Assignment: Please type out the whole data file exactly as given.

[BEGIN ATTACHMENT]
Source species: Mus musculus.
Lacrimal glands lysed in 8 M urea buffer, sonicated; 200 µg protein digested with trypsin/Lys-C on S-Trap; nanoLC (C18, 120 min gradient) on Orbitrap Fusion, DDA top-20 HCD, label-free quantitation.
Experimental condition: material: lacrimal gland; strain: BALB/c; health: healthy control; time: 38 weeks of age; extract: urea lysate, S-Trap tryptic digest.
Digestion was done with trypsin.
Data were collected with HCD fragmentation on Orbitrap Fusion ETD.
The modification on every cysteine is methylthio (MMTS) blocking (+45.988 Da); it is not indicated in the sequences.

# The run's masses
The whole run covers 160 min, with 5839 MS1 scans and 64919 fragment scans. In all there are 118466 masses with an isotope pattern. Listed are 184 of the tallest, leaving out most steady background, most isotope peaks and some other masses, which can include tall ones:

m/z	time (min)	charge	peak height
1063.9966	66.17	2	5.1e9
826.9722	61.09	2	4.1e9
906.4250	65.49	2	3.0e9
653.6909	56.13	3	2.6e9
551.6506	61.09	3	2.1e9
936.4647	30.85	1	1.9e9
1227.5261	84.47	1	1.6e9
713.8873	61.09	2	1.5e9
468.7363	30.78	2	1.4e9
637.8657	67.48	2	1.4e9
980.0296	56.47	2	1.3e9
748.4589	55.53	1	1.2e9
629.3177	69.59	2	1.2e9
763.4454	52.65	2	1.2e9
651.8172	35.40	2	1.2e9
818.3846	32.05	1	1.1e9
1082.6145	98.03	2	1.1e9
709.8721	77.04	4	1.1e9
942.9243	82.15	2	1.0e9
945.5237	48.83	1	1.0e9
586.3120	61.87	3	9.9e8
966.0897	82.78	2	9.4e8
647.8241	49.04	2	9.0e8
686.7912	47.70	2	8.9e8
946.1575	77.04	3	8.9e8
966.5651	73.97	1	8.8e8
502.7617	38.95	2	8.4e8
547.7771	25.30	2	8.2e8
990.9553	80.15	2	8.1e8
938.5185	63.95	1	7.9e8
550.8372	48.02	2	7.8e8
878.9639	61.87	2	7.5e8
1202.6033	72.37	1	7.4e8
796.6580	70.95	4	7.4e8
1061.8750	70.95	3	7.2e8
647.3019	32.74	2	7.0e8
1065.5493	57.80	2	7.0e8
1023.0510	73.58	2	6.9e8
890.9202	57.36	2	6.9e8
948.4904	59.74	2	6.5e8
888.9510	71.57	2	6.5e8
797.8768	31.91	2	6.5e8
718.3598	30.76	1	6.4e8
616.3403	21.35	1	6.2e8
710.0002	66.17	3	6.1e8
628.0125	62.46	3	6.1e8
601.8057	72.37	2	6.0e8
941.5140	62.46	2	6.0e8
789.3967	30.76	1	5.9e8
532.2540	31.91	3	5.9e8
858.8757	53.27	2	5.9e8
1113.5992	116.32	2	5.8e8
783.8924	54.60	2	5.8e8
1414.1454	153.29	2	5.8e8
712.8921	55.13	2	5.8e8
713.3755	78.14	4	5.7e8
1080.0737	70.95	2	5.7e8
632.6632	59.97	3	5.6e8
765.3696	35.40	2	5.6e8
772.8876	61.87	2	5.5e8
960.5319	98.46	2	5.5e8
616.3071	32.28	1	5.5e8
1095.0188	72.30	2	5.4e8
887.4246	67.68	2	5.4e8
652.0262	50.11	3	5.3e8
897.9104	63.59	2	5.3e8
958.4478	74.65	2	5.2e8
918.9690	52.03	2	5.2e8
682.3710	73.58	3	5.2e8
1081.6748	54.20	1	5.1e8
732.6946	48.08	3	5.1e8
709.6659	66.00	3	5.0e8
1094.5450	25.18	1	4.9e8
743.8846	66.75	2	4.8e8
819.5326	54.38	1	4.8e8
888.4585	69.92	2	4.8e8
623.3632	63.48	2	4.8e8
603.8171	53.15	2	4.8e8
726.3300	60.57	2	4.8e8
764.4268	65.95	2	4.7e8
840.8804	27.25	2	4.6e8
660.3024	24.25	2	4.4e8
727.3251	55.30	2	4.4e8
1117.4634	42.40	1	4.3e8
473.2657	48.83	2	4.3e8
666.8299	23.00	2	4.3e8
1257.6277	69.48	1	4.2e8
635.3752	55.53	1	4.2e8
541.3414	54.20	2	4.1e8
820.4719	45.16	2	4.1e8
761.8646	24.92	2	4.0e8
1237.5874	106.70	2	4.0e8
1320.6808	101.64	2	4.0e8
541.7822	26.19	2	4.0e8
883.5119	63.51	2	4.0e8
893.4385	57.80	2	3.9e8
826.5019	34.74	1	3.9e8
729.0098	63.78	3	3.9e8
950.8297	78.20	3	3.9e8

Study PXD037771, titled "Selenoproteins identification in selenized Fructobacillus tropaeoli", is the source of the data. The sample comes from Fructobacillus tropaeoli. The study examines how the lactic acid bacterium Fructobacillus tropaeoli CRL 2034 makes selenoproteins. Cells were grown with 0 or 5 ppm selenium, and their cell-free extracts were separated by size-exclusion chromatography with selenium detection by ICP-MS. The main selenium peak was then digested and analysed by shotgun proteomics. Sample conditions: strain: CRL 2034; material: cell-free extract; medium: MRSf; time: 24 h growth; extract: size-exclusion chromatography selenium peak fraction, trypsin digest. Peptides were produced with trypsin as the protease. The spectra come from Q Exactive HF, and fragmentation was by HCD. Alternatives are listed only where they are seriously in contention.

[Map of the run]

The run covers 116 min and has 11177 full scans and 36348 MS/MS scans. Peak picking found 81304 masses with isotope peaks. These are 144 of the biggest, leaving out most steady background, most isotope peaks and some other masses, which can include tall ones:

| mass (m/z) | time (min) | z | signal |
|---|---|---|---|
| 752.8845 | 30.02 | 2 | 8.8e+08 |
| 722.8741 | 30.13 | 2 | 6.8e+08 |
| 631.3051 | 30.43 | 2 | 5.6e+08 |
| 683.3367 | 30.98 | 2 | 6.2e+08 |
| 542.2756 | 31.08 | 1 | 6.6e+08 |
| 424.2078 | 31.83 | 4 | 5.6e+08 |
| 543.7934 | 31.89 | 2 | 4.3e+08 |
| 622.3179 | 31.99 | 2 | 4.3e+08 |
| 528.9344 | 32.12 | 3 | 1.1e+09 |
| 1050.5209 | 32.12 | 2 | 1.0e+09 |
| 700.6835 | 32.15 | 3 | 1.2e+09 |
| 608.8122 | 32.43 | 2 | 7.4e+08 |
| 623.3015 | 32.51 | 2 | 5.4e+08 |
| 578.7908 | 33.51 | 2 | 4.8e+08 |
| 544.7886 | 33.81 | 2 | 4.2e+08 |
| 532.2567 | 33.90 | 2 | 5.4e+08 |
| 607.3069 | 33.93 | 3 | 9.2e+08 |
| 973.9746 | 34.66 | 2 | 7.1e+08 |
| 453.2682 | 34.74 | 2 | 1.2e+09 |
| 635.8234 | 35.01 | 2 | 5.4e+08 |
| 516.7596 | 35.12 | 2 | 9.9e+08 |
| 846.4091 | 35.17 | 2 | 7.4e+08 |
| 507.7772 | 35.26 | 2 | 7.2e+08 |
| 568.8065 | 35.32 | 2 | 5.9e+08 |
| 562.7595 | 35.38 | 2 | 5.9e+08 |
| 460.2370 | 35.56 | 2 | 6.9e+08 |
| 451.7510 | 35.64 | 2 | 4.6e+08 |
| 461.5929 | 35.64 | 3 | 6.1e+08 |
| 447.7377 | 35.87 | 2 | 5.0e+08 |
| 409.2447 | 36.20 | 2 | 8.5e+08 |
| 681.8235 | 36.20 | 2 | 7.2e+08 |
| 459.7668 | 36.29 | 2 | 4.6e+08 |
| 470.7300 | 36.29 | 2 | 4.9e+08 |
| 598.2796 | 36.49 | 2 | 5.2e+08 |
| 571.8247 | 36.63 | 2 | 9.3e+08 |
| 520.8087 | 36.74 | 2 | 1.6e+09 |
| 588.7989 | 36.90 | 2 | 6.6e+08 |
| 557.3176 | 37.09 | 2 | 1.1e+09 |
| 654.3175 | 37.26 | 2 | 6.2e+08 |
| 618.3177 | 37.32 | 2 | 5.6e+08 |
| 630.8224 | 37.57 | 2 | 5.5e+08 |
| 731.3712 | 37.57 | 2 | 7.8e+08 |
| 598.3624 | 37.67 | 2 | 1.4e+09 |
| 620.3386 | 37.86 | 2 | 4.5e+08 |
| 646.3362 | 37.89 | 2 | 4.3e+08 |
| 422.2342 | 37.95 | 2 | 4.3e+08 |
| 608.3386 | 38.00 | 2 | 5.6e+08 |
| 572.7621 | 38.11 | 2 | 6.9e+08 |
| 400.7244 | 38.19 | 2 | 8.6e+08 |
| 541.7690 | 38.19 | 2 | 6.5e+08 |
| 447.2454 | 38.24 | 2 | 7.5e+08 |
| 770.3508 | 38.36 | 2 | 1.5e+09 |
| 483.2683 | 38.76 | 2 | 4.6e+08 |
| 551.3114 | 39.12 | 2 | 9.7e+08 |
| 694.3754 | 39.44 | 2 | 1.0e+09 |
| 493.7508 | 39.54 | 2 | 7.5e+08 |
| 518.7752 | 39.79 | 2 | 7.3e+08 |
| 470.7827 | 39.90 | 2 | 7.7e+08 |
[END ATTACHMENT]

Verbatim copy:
Source species: Mus musculus.
Lacrimal glands lysed in 8 M urea buffer, sonicated; 200 µg protein digested with trypsin/Lys-C on S-Trap; nanoLC (C18, 120 min gradient) on Orbitrap Fusion, DDA top-20 HCD, label-free quantitation.
Experimental condition: material: lacrimal gland; strain: BALB/c; health: healthy control; time: 38 weeks of age; extract: urea lysate, S-Trap tryptic digest.
Digestion was done with trypsin.
Data were collected with HCD fragmentation on Orbitrap Fusion ETD.
The modification on every cysteine is methylthio (MMTS) blocking (+45.988 Da); it is not indicated in the sequences.

# The run's masses
The whole run covers 160 min, with 5839 MS1 scans and 64919 fragment scans. In all there are 118466 masses with an isotope pattern. Listed are 184 of the tallest, leaving out most steady background, most isotope peaks and some other masses, which can include tall ones:

m/z	time (min)	charge	peak height
1063.9966	66.17	2	5.1e9
826.9722	61.09	2	4.1e9
906.4250	65.49	2	3.0e9
653.6909	56.13	3	2.6e9
551.6506	61.09	3	2.1e9
936.4647	30.85	1	1.9e9
1227.5261	84.47	1	1.6e9
713.8873	61.09	2	1.5e9
468.7363	30.78	2	1.4e9
637.8657	67.48	2	1.4e9
980.0296	56.47	2	1.3e9
748.4589	55.53	1	1.2e9
629.3177	69.59	2	1.2e9
763.4454	52.65	2	1.2e9
651.8172	35.40	2	1.2e9
818.3846	32.05	1	1.1e9
1082.6145	98.03	2	1.1e9
709.8721	77.04	4	1.1e9
942.9243	82.15	2	1.0e9
945.5237	48.83	1	1.0e9
586.3120	61.87	3	9.9e8
966.0897	82.78	2	9.4e8
647.8241	49.04	2	9.0e8
686.7912	47.70	2	8.9e8
946.1575	77.04	3	8.9e8
966.5651	73.97	1	8.8e8
502.7617	38.95	2	8.4e8
547.7771	25.30	2	8.2e8
990.9553	80.15	2	8.1e8
938.5185	63.95	1	7.9e8
550.8372	48.02	2	7.8e8
878.9639	61.87	2	7.5e8
1202.6033	72.37	1	7.4e8
796.6580	70.95	4	7.4e8
1061.8750	70.95	3	7.2e8
647.3019	32.74	2	7.0e8
1065.5493	57.80	2	7.0e8
1023.0510	73.58	2	6.9e8
890.9202	57.36	2	6.9e8
948.4904	59.74	2	6.5e8
888.9510	71.57	2	6.5e8
797.8768	31.91	2	6.5e8
718.3598	30.76	1	6.4e8
616.3403	21.35	1	6.2e8
710.0002	66.17	3	6.1e8
628.0125	62.46	3	6.1e8
601.8057	72.37	2	6.0e8
941.5140	62.46	2	6.0e8
789.3967	30.76	1	5.9e8
532.2540	31.91	3	5.9e8
858.8757	53.27	2	5.9e8
1113.5992	116.32	2	5.8e8
783.8924	54.60	2	5.8e8
1414.1454	153.29	2	5.8e8
712.8921	55.13	2	5.8e8
713.3755	78.14	4	5.7e8
1080.0737	70.95	2	5.7e8
632.6632	59.97	3	5.6e8
765.3696	35.40	2	5.6e8
772.8876	61.87	2	5.5e8
960.5319	98.46	2	5.5e8
616.3071	32.28	1	5.5e8
1095.0188	72.30	2	5.4e8
887.4246	67.68	2	5.4e8
652.0262	50.11	3	5.3e8
897.9104	63.59	2	5.3e8
958.4478	74.65	2	5.2e8
918.9690	52.03	2	5.2e8
682.3710	73.58	3	5.2e8
1081.6748	54.20	1	5.1e8
732.6946	48.08	3	5.1e8
709.6659	66.00	3	5.0e8
1094.5450	25.18	1	4.9e8
743.8846	66.75	2	4.8e8
819.5326	54.38	1	4.8e8
888.4585	69.92	2	4.8e8
623.3632	63.48	2	4.8e8
603.8171	53.15	2	4.8e8
726.3300	60.57	2	4.8e8
764.4268	65.95	2	4.7e8
840.8804	27.25	2	4.6e8
660.3024	24.25	2	4.4e8
727.3251	55.30	2	4.4e8
1117.4634	42.40	1	4.3e8
473.2657	48.83	2	4.3e8
666.8299	23.00	2	4.3e8
1257.6277	69.48	1	4.2e8
635.3752	55.53	1	4.2e8
541.3414	54.20	2	4.1e8
820.4719	45.16	2	4.1e8
761.8646	24.92	2	4.0e8
1237.5874	106.70	2	4.0e8
1320.6808	101.64	2	4.0e8
541.7822	26.19	2	4.0e8
883.5119	63.51	2	4.0e8
893.4385	57.80	2	3.9e8
826.5019	34.74	1	3.9e8
729.0098	63.78	3	3.9e8
950.8297	78.20	3	3.9e8

Study PXD037771, titled "Selenoproteins identification in selenized Fructobacillus tropaeoli", is the source of the data. The sample comes from Fructobacillus tropaeoli. The study examines how the lactic acid bacterium Fructobacillus tropaeoli CRL 2034 makes selenoproteins. Cells were grown with 0 or 5 ppm selenium, and their cell-free extracts were separated by size-exclusion chromatography with selenium detection by ICP-MS. The main selenium peak was then digested and analysed by shotgun proteomics. Sample conditions: strain: CRL 2034; material: cell-free extract; medium: MRSf; time: 24 h growth; extract: size-exclusion chromatography selenium peak fraction, trypsin digest. Peptides were produced with trypsin as the protease. The spectra come from Q Exactive HF, and fragmentation was by HCD. Alternatives are listed only where they are seriously in contention.

[Map of the run]

The run covers 116 min and has 11177 full scans and 36348 MS/MS scans. Peak picking found 81304 masses with isotope peaks. These are 144 of the biggest, leaving out most steady background, most isotope peaks and some other masses, which can include tall ones:

| mass (m/z) | time (min) | z | signal |
|---|---|---|---|
| 752.8845 | 30.02 | 2 | 8.8e+08 |
| 722.8741 | 30.13 | 2 | 6.8e+08 |
| 631.3051 | 30.43 | 2 | 5.6e+08 |
| 683.3367 | 30.98 | 2 | 6.2e+08 |
| 542.2756 | 31.08 | 1 | 6.6e+08 |
| 424.2078 | 31.83 | 4 | 5.6e+08 |
| 543.7934 | 31.89 | 2 | 4.3e+08 |
| 622.3179 | 31.99 | 2 | 4.3e+08 |
| 528.9344 | 32.12 | 3 | 1.1e+09 |
| 1050.5209 | 32.12 | 2 | 1.0e+09 |
| 700.6835 | 32.15 | 3 | 1.2e+09 |
| 608.8122 | 32.43 | 2 | 7.4e+08 |
| 623.3015 | 32.51 | 2 | 5.4e+08 |
| 578.7908 | 33.51 | 2 | 4.8e+08 |
| 544.7886 | 33.81 | 2 | 4.2e+08 |
| 532.2567 | 33.90 | 2 | 5.4e+08 |
| 607.3069 | 33.93 | 3 | 9.2e+08 |
| 973.9746 | 34.66 | 2 | 7.1e+08 |
| 453.2682 | 34.74 | 2 | 1.2e+09 |
| 635.8234 | 35.01 | 2 | 5.4e+08 |
| 516.7596 | 35.12 | 2 | 9.9e+08 |
| 846.4091 | 35.17 | 2 | 7.4e+08 |
| 507.7772 | 35.26 | 2 | 7.2e+08 |
| 568.8065 | 35.32 | 2 | 5.9e+08 |
| 562.7595 | 35.38 | 2 | 5.9e+08 |
| 460.2370 | 35.56 | 2 | 6.9e+08 |
| 451.7510 | 35.64 | 2 | 4.6e+08 |
| 461.5929 | 35.64 | 3 | 6.1e+08 |
| 447.7377 | 35.87 | 2 | 5.0e+08 |
| 409.2447 | 36.20 | 2 | 8.5e+08 |
| 681.8235 | 36.20 | 2 | 7.2e+08 |
| 459.7668 | 36.29 | 2 | 4.6e+08 |
| 470.7300 | 36.29 | 2 | 4.9e+08 |
| 598.2796 | 36.49 | 2 | 5.2e+08 |
| 571.8247 | 36.63 | 2 | 9.3e+08 |
| 520.8087 | 36.74 | 2 | 1.6e+09 |
| 588.7989 | 36.90 | 2 | 6.6e+08 |
| 557.3176 | 37.09 | 2 | 1.1e+09 |
| 654.3175 | 37.26 | 2 | 6.2e+08 |
| 618.3177 | 37.32 | 2 | 5.6e+08 |
| 630.8224 | 37.57 | 2 | 5.5e+08 |
| 731.3712 | 37.57 | 2 | 7.8e+08 |
| 598.3624 | 37.67 | 2 | 1.4e+09 |
| 620.3386 | 37.86 | 2 | 4.5e+08 |
| 646.3362 | 37.89 | 2 | 4.3e+08 |
| 422.2342 | 37.95 | 2 | 4.3e+08 |
| 608.3386 | 38.00 | 2 | 5.6e+08 |
| 572.7621 | 38.11 | 2 | 6.9e+08 |
| 400.7244 | 38.19 | 2 | 8.6e+08 |
| 541.7690 | 38.19 | 2 | 6.5e+08 |
| 447.2454 | 38.24 | 2 | 7.5e+08 |
| 770.3508 | 38.36 | 2 | 1.5e+09 |
| 483.2683 | 38.76 | 2 | 4.6e+08 |
| 551.3114 | 39.12 | 2 | 9.7e+08 |
| 694.3754 | 39.44 | 2 | 1.0e+09 |
| 493.7508 | 39.54 | 2 | 7.5e+08 |
| 518.7752 | 39.79 | 2 | 7.3e+08 |
| 470.7827 | 39.90 | 2 | 7.7e+08 |